A stunning hour-and-a-half train ride through the English countryside takes you to Salisbury, home of the famous Stonehenge. It’s an easy day trip, but I found that Salisbury has a lot to offer, and in fact, Stonehenge is the least impressive part of the town.
Salisbury has been an important site throughout human history. Over 5,000 years ago, Neolithic man was dragging huge stones, weighing up to 55 tons from Wales to Salisbury to build Stonehenge. The area was a huge settlement and is surrounded by ancient burial mounds and historical artifacts.
While Stonehenge is impressive and still one of the most important historical sites in human history, Salisbury itself is even more impressive. Beautifully preserved, this picturesque English country town offers a lot to do and will leave a far more lasting impression on me than Stonehenge.
Originally, “Old Sarum” (as the old town was called) was constructed and used by the Romans and early Saxons as a fortification. With the signing of the Magna Carta in 1215, the fort and cathedral were moved to the present-day location. The new city never had any defensive walls, as it’s surrounded by rivers on three sides and located on a hill.
The city has been immaculately preserved. During the German Blitz, Salisbury wasn’t bombed, as the Germans used the church as a marker and were under strict orders not to damage it. Around the city, one can see Elizabethan, Jacobin, and Victorian-style homes all squished together down tiny streets. The town market square is very well preserved, and outdoor cafes line the area. (Of course, there’s also a church there too.)
Modernity has crept in, but not at the cost of this scenery. There’s a McDonalds and a Burger King, but you wouldn’t notice them unless you fell upon them. They don’t stick out like eyesores and blend quite nicely with the surroundings. Thank God for strict zoning laws, huh?
The highlight of this whole trip was Salisbury Cathedral. The cathedral was built in 1238 and still stands, albeit with some adjustments, 750 years later. This huge Gothic cathedral is surrounded by grass and cloistered in a little community with a few smaller churches, homes, and other buildings. Of all the churches I’ve seen in Europe, this ranks as number one.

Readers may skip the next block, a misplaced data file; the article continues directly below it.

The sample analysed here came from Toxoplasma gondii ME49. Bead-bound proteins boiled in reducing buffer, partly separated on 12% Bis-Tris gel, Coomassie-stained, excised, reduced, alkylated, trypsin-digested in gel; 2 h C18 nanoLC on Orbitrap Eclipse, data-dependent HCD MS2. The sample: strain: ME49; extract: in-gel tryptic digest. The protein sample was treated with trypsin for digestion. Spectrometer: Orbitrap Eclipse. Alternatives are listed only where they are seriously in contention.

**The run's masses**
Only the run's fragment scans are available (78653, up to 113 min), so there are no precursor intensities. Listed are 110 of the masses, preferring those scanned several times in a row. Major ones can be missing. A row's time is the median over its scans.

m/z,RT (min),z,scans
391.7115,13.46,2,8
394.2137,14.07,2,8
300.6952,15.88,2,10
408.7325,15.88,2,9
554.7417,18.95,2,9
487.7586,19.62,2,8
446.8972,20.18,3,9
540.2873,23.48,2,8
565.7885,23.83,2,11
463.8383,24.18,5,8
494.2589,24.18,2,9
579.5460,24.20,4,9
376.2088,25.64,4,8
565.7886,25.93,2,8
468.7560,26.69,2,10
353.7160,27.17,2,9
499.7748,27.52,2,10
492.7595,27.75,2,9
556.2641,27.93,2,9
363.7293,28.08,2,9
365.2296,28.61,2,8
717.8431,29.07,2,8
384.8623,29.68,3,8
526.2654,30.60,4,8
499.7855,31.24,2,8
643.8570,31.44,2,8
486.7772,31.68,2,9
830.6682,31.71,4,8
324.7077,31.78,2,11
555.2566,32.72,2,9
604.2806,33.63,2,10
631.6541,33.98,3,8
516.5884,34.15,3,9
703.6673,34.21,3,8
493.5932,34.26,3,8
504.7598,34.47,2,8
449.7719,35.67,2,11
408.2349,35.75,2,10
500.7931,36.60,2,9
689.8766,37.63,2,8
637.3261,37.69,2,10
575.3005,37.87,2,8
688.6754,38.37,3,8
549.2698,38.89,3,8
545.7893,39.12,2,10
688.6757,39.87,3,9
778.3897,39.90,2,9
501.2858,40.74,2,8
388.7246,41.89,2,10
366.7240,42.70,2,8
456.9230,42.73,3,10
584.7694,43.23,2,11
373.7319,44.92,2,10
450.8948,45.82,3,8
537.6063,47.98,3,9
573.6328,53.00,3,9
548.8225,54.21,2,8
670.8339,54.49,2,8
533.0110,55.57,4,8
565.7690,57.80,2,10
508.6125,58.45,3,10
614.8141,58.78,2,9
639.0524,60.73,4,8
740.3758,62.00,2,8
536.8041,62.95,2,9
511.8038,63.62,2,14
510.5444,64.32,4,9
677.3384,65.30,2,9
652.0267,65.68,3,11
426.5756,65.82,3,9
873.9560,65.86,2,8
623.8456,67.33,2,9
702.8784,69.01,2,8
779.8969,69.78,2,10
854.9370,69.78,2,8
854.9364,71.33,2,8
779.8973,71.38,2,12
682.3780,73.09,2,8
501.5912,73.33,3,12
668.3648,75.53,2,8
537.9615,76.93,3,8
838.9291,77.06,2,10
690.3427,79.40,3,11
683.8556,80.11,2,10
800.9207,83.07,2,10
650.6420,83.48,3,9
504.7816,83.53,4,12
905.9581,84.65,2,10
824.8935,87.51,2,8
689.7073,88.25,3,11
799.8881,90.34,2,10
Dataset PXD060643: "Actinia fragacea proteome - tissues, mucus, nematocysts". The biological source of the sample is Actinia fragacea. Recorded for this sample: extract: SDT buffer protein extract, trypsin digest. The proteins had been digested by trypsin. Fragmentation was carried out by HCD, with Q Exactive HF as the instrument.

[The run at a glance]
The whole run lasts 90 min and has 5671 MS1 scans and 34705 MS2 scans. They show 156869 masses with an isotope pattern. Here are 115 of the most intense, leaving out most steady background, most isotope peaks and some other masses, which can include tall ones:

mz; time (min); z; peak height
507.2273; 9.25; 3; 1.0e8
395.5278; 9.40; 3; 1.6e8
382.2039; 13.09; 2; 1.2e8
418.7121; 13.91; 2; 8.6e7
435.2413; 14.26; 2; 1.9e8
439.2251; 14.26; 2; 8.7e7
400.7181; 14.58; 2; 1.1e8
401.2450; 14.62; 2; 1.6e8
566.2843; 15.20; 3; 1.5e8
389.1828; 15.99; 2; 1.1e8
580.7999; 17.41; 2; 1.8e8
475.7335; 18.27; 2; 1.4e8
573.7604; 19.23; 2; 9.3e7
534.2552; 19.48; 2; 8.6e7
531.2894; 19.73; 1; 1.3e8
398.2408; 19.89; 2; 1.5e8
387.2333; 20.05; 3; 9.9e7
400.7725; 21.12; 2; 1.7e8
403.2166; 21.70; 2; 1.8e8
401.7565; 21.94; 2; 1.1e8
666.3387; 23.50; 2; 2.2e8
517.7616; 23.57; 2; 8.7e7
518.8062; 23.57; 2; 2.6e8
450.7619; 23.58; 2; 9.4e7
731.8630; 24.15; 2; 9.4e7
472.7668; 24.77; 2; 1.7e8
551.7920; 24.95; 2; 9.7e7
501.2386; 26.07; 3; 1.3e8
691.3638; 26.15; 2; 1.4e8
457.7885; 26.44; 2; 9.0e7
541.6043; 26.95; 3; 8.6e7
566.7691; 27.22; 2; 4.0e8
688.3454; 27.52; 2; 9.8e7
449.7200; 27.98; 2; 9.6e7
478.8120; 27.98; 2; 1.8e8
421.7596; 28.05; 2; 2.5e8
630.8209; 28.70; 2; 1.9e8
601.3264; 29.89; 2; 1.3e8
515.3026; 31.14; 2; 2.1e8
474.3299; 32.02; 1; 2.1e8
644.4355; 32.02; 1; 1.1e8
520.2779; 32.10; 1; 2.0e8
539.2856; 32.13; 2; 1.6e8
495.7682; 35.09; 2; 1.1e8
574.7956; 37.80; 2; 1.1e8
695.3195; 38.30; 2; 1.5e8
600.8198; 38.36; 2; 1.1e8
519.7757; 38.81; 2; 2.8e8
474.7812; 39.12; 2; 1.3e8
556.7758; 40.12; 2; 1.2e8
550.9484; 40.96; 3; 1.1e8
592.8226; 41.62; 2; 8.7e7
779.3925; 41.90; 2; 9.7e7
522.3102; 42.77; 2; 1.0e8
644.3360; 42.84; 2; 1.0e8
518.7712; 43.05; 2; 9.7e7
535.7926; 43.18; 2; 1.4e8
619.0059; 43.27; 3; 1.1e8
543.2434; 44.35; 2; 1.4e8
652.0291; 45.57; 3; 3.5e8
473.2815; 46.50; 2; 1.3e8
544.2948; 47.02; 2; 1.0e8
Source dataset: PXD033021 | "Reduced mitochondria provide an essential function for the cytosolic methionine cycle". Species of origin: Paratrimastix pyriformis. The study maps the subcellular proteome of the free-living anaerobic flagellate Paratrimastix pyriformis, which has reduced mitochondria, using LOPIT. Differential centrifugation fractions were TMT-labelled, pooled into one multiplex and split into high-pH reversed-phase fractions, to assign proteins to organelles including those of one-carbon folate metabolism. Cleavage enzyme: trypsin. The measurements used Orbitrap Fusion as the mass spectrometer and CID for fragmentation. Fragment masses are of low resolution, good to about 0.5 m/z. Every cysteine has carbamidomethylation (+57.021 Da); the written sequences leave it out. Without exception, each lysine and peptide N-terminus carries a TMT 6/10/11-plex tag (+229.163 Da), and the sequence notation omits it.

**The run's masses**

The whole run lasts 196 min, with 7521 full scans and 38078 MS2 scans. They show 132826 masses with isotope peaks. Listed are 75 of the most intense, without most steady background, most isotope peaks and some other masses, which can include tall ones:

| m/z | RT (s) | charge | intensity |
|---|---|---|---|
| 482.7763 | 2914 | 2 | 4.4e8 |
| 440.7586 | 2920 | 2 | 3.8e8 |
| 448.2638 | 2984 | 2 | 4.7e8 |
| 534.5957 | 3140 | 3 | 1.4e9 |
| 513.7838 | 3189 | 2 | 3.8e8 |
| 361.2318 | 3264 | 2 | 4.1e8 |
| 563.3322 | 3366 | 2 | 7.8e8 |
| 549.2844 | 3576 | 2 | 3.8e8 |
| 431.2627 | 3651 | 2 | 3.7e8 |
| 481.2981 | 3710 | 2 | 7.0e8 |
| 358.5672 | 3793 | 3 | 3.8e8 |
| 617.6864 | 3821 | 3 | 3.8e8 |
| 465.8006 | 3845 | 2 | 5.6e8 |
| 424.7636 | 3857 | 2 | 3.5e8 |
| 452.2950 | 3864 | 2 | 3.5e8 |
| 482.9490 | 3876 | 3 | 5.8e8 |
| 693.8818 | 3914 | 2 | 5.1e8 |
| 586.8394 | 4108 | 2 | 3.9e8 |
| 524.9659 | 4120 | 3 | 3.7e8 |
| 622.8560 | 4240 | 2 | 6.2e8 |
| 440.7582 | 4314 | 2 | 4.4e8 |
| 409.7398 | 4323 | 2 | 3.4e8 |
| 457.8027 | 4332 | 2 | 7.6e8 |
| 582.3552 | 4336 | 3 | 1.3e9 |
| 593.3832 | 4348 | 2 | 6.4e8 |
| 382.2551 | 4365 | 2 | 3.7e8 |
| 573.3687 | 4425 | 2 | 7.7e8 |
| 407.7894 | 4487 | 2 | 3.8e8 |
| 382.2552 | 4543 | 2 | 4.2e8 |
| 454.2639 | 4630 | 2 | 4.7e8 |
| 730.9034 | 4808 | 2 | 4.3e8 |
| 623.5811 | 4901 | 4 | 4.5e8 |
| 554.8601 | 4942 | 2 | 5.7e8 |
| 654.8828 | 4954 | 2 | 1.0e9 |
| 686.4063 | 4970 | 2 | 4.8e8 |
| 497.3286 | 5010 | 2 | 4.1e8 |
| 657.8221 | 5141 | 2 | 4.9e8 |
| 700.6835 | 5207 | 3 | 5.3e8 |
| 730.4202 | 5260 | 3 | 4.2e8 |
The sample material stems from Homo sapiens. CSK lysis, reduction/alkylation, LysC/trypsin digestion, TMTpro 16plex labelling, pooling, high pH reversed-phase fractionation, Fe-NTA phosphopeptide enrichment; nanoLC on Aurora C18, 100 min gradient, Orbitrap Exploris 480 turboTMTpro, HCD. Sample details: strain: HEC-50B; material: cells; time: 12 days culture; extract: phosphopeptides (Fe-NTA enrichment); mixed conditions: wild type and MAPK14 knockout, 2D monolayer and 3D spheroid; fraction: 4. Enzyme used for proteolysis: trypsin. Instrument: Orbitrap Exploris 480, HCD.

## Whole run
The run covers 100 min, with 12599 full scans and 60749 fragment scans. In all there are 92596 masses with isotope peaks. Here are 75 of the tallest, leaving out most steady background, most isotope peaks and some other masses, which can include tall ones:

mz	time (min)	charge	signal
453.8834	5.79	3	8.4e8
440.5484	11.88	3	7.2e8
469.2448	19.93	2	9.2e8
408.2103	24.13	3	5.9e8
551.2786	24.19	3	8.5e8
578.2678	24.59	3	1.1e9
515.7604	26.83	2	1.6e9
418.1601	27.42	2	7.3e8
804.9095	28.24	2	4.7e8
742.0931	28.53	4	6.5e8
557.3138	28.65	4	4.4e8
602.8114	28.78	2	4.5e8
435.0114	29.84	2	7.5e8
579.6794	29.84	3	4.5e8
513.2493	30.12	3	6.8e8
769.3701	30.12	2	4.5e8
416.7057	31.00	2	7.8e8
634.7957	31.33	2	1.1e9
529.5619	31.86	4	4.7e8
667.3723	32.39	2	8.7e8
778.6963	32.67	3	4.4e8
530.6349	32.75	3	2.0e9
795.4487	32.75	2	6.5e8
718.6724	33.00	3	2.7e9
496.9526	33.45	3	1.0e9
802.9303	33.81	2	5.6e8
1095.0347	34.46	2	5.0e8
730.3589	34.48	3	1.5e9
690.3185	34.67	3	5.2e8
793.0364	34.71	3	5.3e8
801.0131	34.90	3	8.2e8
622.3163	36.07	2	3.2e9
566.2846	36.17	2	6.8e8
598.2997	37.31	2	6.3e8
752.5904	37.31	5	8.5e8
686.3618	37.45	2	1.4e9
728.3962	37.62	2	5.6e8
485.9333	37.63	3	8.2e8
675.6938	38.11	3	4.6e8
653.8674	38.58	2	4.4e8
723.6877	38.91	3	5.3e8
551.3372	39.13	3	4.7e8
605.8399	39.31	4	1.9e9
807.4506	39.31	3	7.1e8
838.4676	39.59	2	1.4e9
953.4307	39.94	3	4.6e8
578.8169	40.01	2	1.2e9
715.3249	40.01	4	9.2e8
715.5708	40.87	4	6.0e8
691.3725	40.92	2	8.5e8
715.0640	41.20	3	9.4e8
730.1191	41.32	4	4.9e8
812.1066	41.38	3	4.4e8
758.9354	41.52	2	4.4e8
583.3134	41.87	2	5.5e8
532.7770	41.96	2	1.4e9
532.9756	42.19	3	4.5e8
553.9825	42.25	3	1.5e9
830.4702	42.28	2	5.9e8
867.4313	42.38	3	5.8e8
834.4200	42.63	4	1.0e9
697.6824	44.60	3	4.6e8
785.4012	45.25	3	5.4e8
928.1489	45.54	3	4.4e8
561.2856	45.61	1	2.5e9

Inside (no photos allowed), this church is laid out in the traditional cross format with an entrance at one end and the prayer area at the other. Huge ceilings and large stained-glass windows adorn the sides, and the choir and seating area line the middle. What made this church really special were the tombs inside. The walls are lined with the tombs of dead bishops, kings, and queens. They are beautifully ordained in figures and symbols from the person’s life. In the Trinity, there is a tomb that dates back to 1099. Walking past the tombs of so many historical figures, including some that signed the Magna Carta, was breathtaking, especially to a history geek such as myself. The church also houses one of the four original copies of the Magna Carta left in existence. Seeing it and the church are both free.
Salisbury can make a great day trip from London, but to truly appreciate the area, it’s better to spend a night or two. Walk around this historical town, visit Stonehenge, its little cousin Avebury, the cathedral, and journey into the country. There’s a lot to do in Salisbury, and it’s a great respite from the chaos of London.